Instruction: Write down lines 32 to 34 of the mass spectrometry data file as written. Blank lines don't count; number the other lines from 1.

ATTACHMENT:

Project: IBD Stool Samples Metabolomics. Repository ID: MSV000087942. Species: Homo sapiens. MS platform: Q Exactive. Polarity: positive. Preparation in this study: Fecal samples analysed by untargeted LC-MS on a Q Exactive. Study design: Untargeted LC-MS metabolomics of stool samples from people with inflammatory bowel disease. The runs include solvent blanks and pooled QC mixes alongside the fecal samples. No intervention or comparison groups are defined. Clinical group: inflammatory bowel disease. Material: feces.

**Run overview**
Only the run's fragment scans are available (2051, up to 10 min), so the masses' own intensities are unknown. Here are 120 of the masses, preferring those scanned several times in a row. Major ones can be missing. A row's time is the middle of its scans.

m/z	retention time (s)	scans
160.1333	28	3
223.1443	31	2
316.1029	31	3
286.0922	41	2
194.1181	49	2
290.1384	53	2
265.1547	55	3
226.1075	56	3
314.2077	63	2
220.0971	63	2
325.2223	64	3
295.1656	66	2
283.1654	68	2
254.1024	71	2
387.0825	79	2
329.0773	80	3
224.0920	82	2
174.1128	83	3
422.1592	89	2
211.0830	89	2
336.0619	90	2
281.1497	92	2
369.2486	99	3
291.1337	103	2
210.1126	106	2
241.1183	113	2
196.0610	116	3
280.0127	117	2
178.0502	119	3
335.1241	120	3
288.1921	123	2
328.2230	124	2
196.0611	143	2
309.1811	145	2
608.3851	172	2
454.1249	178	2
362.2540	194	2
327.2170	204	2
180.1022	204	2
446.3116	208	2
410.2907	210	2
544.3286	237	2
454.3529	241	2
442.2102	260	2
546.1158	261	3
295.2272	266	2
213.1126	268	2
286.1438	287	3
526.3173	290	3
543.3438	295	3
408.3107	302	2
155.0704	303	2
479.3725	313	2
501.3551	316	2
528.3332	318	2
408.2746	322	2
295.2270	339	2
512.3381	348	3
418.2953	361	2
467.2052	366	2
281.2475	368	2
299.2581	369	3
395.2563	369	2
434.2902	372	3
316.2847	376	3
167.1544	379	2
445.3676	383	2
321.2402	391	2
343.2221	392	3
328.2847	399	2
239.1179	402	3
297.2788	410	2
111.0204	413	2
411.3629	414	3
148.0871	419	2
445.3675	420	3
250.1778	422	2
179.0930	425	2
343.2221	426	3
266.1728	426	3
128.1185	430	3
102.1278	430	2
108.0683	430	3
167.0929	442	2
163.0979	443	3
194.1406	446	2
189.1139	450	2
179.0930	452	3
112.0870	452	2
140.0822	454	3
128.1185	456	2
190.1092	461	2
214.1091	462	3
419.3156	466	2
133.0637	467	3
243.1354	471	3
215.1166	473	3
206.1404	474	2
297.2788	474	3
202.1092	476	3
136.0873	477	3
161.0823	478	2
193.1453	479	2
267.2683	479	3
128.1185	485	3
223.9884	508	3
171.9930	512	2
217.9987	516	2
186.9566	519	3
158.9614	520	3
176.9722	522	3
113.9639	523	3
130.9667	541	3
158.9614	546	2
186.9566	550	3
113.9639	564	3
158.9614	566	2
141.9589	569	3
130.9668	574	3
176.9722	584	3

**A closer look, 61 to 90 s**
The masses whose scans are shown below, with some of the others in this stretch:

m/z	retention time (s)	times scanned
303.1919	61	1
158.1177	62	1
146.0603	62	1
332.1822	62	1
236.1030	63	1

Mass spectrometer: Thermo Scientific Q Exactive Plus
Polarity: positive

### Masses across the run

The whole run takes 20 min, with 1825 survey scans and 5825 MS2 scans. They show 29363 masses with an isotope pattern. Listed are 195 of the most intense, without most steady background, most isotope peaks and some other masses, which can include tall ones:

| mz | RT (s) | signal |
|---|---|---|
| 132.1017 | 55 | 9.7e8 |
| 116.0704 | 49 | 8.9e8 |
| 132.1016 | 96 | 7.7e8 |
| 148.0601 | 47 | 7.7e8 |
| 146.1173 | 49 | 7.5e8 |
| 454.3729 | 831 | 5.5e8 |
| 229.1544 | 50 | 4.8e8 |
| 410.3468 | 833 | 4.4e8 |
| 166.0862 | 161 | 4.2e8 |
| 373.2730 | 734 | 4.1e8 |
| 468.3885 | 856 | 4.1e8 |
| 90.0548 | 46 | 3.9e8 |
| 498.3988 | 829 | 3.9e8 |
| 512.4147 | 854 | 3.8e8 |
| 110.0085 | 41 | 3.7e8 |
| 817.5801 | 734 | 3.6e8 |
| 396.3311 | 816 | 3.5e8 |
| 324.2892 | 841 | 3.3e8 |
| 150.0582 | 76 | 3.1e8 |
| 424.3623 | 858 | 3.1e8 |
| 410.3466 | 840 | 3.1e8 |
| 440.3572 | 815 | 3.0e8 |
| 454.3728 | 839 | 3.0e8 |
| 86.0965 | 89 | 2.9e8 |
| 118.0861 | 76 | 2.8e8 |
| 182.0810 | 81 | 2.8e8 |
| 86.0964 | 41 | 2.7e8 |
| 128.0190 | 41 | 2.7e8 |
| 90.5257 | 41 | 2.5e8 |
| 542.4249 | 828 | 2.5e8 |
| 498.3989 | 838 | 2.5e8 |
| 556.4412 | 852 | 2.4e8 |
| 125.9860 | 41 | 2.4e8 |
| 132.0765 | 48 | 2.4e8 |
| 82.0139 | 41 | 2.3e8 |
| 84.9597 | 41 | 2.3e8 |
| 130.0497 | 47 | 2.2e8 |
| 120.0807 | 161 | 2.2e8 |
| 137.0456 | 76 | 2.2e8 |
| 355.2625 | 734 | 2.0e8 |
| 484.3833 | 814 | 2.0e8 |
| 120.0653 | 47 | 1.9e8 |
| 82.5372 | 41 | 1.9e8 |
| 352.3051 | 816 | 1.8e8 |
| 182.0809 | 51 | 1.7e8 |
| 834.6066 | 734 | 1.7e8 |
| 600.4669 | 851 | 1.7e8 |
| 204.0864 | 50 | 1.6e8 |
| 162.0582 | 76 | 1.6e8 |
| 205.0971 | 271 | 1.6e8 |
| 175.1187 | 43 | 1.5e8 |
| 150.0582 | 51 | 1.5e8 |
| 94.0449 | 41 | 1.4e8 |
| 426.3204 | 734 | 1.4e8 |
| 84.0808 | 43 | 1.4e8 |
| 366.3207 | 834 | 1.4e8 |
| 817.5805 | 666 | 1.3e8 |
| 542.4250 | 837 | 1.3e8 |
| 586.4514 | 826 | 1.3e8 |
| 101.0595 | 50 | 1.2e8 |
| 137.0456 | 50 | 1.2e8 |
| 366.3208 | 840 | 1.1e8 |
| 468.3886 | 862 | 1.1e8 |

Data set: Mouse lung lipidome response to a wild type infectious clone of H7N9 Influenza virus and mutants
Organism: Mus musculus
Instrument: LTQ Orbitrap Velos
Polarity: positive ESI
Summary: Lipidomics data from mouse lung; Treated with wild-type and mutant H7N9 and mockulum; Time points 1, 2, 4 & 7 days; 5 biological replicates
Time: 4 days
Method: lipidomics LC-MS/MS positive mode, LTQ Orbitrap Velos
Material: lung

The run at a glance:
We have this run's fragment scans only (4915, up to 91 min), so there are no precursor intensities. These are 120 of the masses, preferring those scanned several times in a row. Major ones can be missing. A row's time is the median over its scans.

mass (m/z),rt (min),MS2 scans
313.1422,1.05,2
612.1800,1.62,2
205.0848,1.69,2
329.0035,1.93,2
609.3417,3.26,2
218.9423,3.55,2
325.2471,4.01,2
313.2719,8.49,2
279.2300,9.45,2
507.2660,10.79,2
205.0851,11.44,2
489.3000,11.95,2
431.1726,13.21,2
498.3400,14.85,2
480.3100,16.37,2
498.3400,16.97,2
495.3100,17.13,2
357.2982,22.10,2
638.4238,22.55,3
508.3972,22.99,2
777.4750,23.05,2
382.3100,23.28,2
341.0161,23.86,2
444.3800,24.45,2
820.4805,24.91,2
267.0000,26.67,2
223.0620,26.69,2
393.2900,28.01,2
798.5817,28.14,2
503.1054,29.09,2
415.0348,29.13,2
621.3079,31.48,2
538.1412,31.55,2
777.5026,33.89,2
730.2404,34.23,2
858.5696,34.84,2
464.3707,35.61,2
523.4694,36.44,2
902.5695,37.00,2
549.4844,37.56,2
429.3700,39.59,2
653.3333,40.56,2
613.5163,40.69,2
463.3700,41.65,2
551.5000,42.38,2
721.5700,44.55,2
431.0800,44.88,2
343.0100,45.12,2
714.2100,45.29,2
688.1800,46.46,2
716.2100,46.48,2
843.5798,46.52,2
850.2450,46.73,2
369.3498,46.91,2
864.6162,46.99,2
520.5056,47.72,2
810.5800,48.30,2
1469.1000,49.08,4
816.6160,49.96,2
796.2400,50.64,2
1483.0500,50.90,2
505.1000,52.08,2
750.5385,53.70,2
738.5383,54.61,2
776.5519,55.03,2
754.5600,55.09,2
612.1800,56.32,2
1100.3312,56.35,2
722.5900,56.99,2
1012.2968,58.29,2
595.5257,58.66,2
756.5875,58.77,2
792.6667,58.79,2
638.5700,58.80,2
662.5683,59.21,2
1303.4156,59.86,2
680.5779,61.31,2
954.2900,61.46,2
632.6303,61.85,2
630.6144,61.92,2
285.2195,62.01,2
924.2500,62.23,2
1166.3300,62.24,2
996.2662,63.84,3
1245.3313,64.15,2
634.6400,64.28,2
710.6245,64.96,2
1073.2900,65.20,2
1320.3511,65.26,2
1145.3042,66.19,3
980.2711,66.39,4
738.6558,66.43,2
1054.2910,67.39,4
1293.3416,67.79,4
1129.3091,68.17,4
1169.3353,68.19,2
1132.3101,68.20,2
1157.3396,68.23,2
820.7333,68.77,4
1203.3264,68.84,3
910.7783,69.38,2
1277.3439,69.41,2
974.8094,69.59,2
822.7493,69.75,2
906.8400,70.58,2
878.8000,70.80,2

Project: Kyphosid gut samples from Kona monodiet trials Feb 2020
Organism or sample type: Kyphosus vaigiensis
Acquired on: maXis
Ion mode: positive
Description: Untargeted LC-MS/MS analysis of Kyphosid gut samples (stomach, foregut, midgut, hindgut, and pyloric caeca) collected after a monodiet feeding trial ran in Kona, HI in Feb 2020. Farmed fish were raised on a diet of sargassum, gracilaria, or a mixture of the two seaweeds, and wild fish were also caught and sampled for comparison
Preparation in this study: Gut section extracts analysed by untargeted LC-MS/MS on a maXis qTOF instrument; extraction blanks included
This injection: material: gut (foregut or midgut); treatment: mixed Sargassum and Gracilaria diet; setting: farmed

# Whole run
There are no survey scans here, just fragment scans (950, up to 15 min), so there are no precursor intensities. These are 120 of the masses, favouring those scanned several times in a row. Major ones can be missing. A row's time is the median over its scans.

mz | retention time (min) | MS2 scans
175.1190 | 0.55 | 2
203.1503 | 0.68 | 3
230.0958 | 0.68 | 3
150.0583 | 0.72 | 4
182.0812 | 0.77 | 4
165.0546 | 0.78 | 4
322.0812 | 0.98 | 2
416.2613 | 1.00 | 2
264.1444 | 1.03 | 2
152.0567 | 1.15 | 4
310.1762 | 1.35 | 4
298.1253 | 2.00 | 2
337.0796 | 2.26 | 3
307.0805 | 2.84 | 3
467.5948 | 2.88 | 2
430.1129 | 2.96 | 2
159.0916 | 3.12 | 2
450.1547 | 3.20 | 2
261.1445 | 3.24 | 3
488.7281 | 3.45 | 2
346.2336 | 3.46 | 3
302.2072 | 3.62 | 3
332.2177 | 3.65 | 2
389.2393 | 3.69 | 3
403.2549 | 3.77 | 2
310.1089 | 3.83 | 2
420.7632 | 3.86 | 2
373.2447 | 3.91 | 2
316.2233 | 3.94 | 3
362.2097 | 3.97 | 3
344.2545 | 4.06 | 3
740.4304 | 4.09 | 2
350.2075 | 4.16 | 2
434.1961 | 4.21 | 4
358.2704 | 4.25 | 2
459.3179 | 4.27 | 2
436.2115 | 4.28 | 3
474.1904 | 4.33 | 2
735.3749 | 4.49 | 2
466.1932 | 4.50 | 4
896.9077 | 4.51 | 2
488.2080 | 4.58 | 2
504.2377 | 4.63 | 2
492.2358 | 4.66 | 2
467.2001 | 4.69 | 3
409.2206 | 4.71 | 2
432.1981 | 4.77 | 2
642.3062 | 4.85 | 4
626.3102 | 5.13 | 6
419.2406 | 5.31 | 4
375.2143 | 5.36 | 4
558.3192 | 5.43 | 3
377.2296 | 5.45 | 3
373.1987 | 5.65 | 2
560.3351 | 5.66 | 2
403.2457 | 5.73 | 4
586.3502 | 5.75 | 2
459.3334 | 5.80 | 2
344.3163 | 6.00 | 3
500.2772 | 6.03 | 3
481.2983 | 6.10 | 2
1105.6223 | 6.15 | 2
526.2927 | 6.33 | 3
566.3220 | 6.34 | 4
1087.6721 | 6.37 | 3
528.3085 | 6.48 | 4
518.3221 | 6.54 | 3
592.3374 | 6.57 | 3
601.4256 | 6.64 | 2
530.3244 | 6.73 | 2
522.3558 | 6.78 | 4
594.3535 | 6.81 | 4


280.0127	117	2
178.0502	119	3
335.1241	120	3